11/13/2012 03:09 pm ET Updated Jan 13, 2013

Say It Ain't So, Joe (Petraeus)

So, I switched on the Scarborough show this morning, and Joe is railing at the FBI, and how dare they continue an investigation once it's apparent that no criminality was involved, and why should we waste resources here, and the Founding Fathers wouldn't have survived if they had today's media crawling up their britches, blah, blah, blah...

There is no question that something smells about the initiation of the Petraeus investigation. But once stuff starts to show up, the context becomes critical. Regardless of what Scarborough thinks, we're not equal. I have no Secret Service protection, nobody much cares what I have to say about national security, and I am not the steward of some of our nation's most sensitive secrets. The investigation, now underway, needs to proceed to its logical conclusion. Just because there are no e-mails that are flatly incriminating, does this means that secrets weren't passed? What do men do to impress the women with whom they're involved? They show off. Can we be absolutely sure that Petraeus didn't say things to impress his paramour?

Jon Meacham, the Pulitzer winner, said on Scarborough's show that even Alexander Hamilton was blackmailed for an affair he had. Duh! Do these guys even listen to what they themselves are saying?

Tina Brown, editor of The Daily Beast and Newsweek, talked about how tragic it was to lose someone so stellar and honorable. Where is her empathy for Petraeus' wife? If he's so honorable, why are we talking about him? Would he still be honorable if Paula Broadwell turned out to have friends at either the Russian or Chinese embassy? At what point does an indiscretion bear upon someone's honor, or, at minimum, his judgment? Does the CIA director not have to live up to higher standards than the rest of us? Obviously not, because the standard has become, "C'mon, everyone fools around."

What about the stellar part? Scarborough's panel, composed of men (who, of course, think that boys will be boys), was also supportive of the view that Brown expressed later in the show. A great loss for the nation. Virtually irreplaceable. Really? Music didn't stop when Mozart died, and we've come a long way scientifically since Einstein passed. Besides, what did Petraeus really accomplish? Scarborough called Petraeus the president's most important asset in the war on terror. So? Terrorism is no different than it's ever been. Names and faces change, and that's it. To give Petraeus a major share of the credit for keeping America safe, if, in fact, we are, ignores the efforts of his own subordinates and the many hard-working analysts and field officers at other agencies and police departments. There is no evidence that Petraeus did anything to further their work.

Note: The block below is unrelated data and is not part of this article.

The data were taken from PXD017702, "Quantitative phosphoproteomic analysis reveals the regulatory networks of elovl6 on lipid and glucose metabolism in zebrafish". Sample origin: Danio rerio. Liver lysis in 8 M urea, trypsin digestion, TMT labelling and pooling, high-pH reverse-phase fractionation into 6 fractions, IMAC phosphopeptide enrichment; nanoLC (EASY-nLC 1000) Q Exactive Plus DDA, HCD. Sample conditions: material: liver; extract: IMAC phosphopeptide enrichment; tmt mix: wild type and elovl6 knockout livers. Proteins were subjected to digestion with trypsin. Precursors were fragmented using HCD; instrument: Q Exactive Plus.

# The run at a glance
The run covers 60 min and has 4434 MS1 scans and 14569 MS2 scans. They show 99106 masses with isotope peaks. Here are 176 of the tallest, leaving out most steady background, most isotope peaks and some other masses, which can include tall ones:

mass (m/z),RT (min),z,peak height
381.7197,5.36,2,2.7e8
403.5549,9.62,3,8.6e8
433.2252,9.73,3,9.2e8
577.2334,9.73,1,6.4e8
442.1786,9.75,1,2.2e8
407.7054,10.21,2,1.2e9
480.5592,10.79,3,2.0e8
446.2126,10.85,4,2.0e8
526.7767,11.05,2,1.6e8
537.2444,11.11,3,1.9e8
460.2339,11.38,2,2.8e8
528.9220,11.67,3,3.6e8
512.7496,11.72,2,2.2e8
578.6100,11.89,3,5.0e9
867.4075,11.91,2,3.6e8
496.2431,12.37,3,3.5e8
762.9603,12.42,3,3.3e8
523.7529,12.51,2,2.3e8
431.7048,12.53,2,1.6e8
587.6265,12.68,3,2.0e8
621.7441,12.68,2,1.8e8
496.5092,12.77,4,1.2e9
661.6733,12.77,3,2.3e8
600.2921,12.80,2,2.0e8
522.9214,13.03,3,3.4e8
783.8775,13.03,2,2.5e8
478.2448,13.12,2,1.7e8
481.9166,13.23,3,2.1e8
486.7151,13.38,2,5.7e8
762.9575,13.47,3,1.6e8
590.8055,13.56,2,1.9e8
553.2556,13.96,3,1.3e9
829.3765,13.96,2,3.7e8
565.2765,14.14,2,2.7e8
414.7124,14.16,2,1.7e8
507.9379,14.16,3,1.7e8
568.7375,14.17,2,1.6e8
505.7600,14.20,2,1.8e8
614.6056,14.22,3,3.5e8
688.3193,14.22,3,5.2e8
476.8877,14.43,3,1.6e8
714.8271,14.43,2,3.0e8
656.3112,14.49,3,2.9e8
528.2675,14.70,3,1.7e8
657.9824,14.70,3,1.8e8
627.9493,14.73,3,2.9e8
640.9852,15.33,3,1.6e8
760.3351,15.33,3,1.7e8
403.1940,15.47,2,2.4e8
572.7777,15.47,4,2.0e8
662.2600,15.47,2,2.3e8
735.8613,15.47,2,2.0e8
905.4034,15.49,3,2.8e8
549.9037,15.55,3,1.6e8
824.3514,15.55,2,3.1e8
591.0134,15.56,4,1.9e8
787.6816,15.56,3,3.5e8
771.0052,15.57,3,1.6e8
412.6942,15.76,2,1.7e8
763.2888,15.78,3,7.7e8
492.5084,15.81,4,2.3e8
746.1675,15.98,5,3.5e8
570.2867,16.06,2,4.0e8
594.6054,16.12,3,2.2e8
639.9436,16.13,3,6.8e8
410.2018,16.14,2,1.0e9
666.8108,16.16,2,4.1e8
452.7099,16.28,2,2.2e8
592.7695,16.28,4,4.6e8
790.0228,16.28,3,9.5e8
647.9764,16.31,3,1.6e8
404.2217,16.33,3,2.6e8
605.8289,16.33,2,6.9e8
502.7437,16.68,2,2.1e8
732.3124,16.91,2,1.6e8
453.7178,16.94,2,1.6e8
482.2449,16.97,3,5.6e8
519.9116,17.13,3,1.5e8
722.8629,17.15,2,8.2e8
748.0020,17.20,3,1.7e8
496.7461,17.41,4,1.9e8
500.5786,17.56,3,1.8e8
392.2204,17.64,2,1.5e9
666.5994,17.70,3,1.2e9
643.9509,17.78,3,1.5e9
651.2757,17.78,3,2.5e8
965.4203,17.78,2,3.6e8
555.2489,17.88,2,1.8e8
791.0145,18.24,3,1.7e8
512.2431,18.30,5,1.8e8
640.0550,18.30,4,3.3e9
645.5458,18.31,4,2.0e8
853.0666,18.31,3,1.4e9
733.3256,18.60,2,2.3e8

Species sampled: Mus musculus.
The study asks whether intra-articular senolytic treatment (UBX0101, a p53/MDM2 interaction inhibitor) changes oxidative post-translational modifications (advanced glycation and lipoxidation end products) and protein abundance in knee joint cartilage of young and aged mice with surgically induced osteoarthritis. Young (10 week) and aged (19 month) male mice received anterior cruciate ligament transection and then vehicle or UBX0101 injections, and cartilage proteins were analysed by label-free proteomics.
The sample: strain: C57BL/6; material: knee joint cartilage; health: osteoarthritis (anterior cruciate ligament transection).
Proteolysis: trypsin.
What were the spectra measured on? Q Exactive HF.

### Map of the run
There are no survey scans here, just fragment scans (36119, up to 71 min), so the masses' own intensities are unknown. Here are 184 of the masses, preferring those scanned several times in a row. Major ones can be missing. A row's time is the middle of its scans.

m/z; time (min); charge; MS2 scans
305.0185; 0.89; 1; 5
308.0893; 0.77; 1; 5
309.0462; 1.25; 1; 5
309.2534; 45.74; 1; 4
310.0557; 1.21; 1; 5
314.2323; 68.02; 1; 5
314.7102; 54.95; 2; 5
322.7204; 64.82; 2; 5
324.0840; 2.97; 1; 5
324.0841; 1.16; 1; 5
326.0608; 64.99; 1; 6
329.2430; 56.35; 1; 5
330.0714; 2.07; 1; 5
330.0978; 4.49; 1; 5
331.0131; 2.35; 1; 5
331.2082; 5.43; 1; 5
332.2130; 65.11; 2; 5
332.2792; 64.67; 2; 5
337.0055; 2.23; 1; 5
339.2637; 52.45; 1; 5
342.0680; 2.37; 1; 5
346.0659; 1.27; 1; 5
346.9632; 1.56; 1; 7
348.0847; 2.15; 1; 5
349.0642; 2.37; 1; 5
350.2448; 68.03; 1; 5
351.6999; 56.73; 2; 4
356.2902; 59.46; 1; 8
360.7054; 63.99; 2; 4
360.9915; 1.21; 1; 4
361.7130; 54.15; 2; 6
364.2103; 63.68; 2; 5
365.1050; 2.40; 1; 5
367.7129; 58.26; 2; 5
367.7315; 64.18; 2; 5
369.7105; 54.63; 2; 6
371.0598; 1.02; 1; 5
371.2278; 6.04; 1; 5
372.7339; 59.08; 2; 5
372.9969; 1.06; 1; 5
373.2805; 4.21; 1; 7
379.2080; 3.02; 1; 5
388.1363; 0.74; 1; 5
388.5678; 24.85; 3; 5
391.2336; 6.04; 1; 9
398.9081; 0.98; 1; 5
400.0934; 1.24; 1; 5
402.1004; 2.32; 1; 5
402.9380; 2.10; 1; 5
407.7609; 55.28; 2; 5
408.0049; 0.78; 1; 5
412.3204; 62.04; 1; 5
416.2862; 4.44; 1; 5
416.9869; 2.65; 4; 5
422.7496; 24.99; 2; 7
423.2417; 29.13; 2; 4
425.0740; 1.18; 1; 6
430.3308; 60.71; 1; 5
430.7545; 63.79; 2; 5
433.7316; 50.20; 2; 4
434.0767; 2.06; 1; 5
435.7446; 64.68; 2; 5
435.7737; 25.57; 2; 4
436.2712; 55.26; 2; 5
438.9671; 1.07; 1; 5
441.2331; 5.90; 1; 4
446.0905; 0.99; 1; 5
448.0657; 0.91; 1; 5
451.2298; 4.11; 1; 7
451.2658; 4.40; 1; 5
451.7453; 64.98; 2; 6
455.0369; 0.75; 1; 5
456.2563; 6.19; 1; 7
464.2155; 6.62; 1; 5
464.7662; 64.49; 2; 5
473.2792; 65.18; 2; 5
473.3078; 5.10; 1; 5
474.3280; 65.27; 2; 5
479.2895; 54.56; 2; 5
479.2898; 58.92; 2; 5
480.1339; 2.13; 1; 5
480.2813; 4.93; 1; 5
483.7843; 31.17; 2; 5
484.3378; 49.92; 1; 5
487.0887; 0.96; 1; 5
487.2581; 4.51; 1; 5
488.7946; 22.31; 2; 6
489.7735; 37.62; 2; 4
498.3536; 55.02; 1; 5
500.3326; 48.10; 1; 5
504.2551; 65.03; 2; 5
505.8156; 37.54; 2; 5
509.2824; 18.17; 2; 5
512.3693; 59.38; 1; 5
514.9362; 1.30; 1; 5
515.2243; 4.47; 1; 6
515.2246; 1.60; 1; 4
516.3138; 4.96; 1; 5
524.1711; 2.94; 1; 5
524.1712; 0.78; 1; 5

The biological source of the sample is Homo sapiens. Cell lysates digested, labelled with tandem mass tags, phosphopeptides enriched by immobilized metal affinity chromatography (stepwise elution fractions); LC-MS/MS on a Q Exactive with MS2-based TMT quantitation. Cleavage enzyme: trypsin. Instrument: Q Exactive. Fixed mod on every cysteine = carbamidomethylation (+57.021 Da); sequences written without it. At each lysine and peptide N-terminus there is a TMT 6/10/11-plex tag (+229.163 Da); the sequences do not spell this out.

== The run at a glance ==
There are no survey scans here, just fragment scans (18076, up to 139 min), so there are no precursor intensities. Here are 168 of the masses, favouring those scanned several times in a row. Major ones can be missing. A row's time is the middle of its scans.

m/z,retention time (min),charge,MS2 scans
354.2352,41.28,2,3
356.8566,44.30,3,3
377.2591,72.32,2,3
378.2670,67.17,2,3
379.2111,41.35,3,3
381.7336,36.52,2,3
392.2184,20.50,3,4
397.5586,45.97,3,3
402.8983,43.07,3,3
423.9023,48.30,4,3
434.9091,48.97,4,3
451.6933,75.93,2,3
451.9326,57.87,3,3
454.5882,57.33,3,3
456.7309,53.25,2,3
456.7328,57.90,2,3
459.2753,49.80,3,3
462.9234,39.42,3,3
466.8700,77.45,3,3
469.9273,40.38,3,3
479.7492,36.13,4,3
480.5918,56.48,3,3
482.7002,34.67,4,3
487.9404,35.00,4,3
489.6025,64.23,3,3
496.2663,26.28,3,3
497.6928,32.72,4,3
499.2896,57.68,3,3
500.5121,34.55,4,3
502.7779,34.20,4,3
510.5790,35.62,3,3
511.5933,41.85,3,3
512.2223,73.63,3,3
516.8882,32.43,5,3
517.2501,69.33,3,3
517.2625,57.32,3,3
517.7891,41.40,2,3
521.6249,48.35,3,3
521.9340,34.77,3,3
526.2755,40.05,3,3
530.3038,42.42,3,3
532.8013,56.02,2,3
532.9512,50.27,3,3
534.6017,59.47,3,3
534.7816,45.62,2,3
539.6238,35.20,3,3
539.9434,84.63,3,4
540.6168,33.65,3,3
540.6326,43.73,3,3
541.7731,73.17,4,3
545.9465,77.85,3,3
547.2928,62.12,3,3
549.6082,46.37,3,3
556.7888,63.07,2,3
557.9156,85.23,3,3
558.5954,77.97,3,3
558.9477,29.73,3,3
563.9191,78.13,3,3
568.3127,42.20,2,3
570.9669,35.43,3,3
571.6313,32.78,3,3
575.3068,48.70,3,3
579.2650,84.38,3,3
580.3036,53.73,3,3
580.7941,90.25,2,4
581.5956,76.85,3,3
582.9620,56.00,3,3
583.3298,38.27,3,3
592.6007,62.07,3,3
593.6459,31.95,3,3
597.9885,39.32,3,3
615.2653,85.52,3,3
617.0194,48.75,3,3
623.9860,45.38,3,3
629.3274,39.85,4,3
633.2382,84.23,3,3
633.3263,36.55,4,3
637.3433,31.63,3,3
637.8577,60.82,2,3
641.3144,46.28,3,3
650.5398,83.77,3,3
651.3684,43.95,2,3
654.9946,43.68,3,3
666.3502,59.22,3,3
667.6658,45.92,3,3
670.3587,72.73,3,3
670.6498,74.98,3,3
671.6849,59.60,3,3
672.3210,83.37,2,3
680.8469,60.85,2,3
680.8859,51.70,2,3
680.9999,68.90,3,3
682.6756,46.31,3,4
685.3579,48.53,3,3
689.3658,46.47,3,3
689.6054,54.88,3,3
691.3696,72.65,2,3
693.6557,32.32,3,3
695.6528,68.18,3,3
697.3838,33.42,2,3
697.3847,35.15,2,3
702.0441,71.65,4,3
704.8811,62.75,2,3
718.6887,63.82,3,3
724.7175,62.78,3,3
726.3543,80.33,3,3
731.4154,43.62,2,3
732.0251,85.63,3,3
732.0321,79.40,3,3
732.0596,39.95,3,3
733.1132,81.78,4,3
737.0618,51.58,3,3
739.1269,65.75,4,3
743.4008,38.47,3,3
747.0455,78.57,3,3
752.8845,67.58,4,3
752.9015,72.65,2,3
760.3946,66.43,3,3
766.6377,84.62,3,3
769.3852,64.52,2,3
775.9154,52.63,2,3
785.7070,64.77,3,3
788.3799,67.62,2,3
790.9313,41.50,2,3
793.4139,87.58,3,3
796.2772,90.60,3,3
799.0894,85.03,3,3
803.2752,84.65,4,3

Petraeus has left behind him nothing sustainable. He slowed violence in Iraq with the benefit of a major infusion of U.S. forces. The ultimate outcome is that Iraq is headed for disaster -- either civil war or dismemberment. It is arguable whether he improved things in Afghanistan, and was friendly with Afghan President Karzai. These were not noteworthy accomplishments. In addition, it was under Petraeus that the safety of Afghan civilians became paramount, and, as a result, U.S. forces labored under bizarre and convoluted regulations that cost American lives and made operations unnecessarily onerous.

The squalor now seems to include General John Allen, the current head of Coalition Forces in Afghanistan. This brings up the issue of how hard everyone connected to the military's upper class will scramble to cover butts. A former Petraeus spokesman was quick to point out that Petraeus' affair did not start until his retirement from the service. Why? Because, if it had started in Afghanistan, Petraeus would have indeed been involved in criminal activity in a culture where adultery is considered a crime. Are we to believe that, despite Broadwell's free access to Petraeus in Afghanistan (considered inappropriate by some on the scene), that nothing untoward occurred? Well, maybe not, but was the appearance of impropriety present while troops were dying in hellholes in eastern and southern Afghanistan?

There is no denying that Petraeus rendered valuable service to his country. However, in a country whose culture is personality-driven, Petraeus has been accorded an iconic status that is totally undeserved. Military history has provided few geniuses. Unfortunately, there was a perfect coalescence of a nation swamped in seemingly endless war, a lack of geniuses at the top, and a media desperate to coronate someone about whom they could write. Along comes a glib and polished general with an impressive career and a Princeton Ph.D. Voila!

The media ought to go back to simply reporting and stop trying to rescue one of their pet projects from a fully deserved fate of Petraeus' own making. Whether there needs to be something done about the FBI's role in this situation is a separate matter. We've now looked through the door that the Bureau opened. I, for one, don't like what I see. Sorry, the director of the CIA doesn't get to fool around, and because others have gotten away with it, that doesn't make it okay. If General Petraeus has decided to join the long list of rulers, politicians, military men, and boxers who have become undone because of their libidos, so be it. The fate of the free world really doesn't hang in the balance.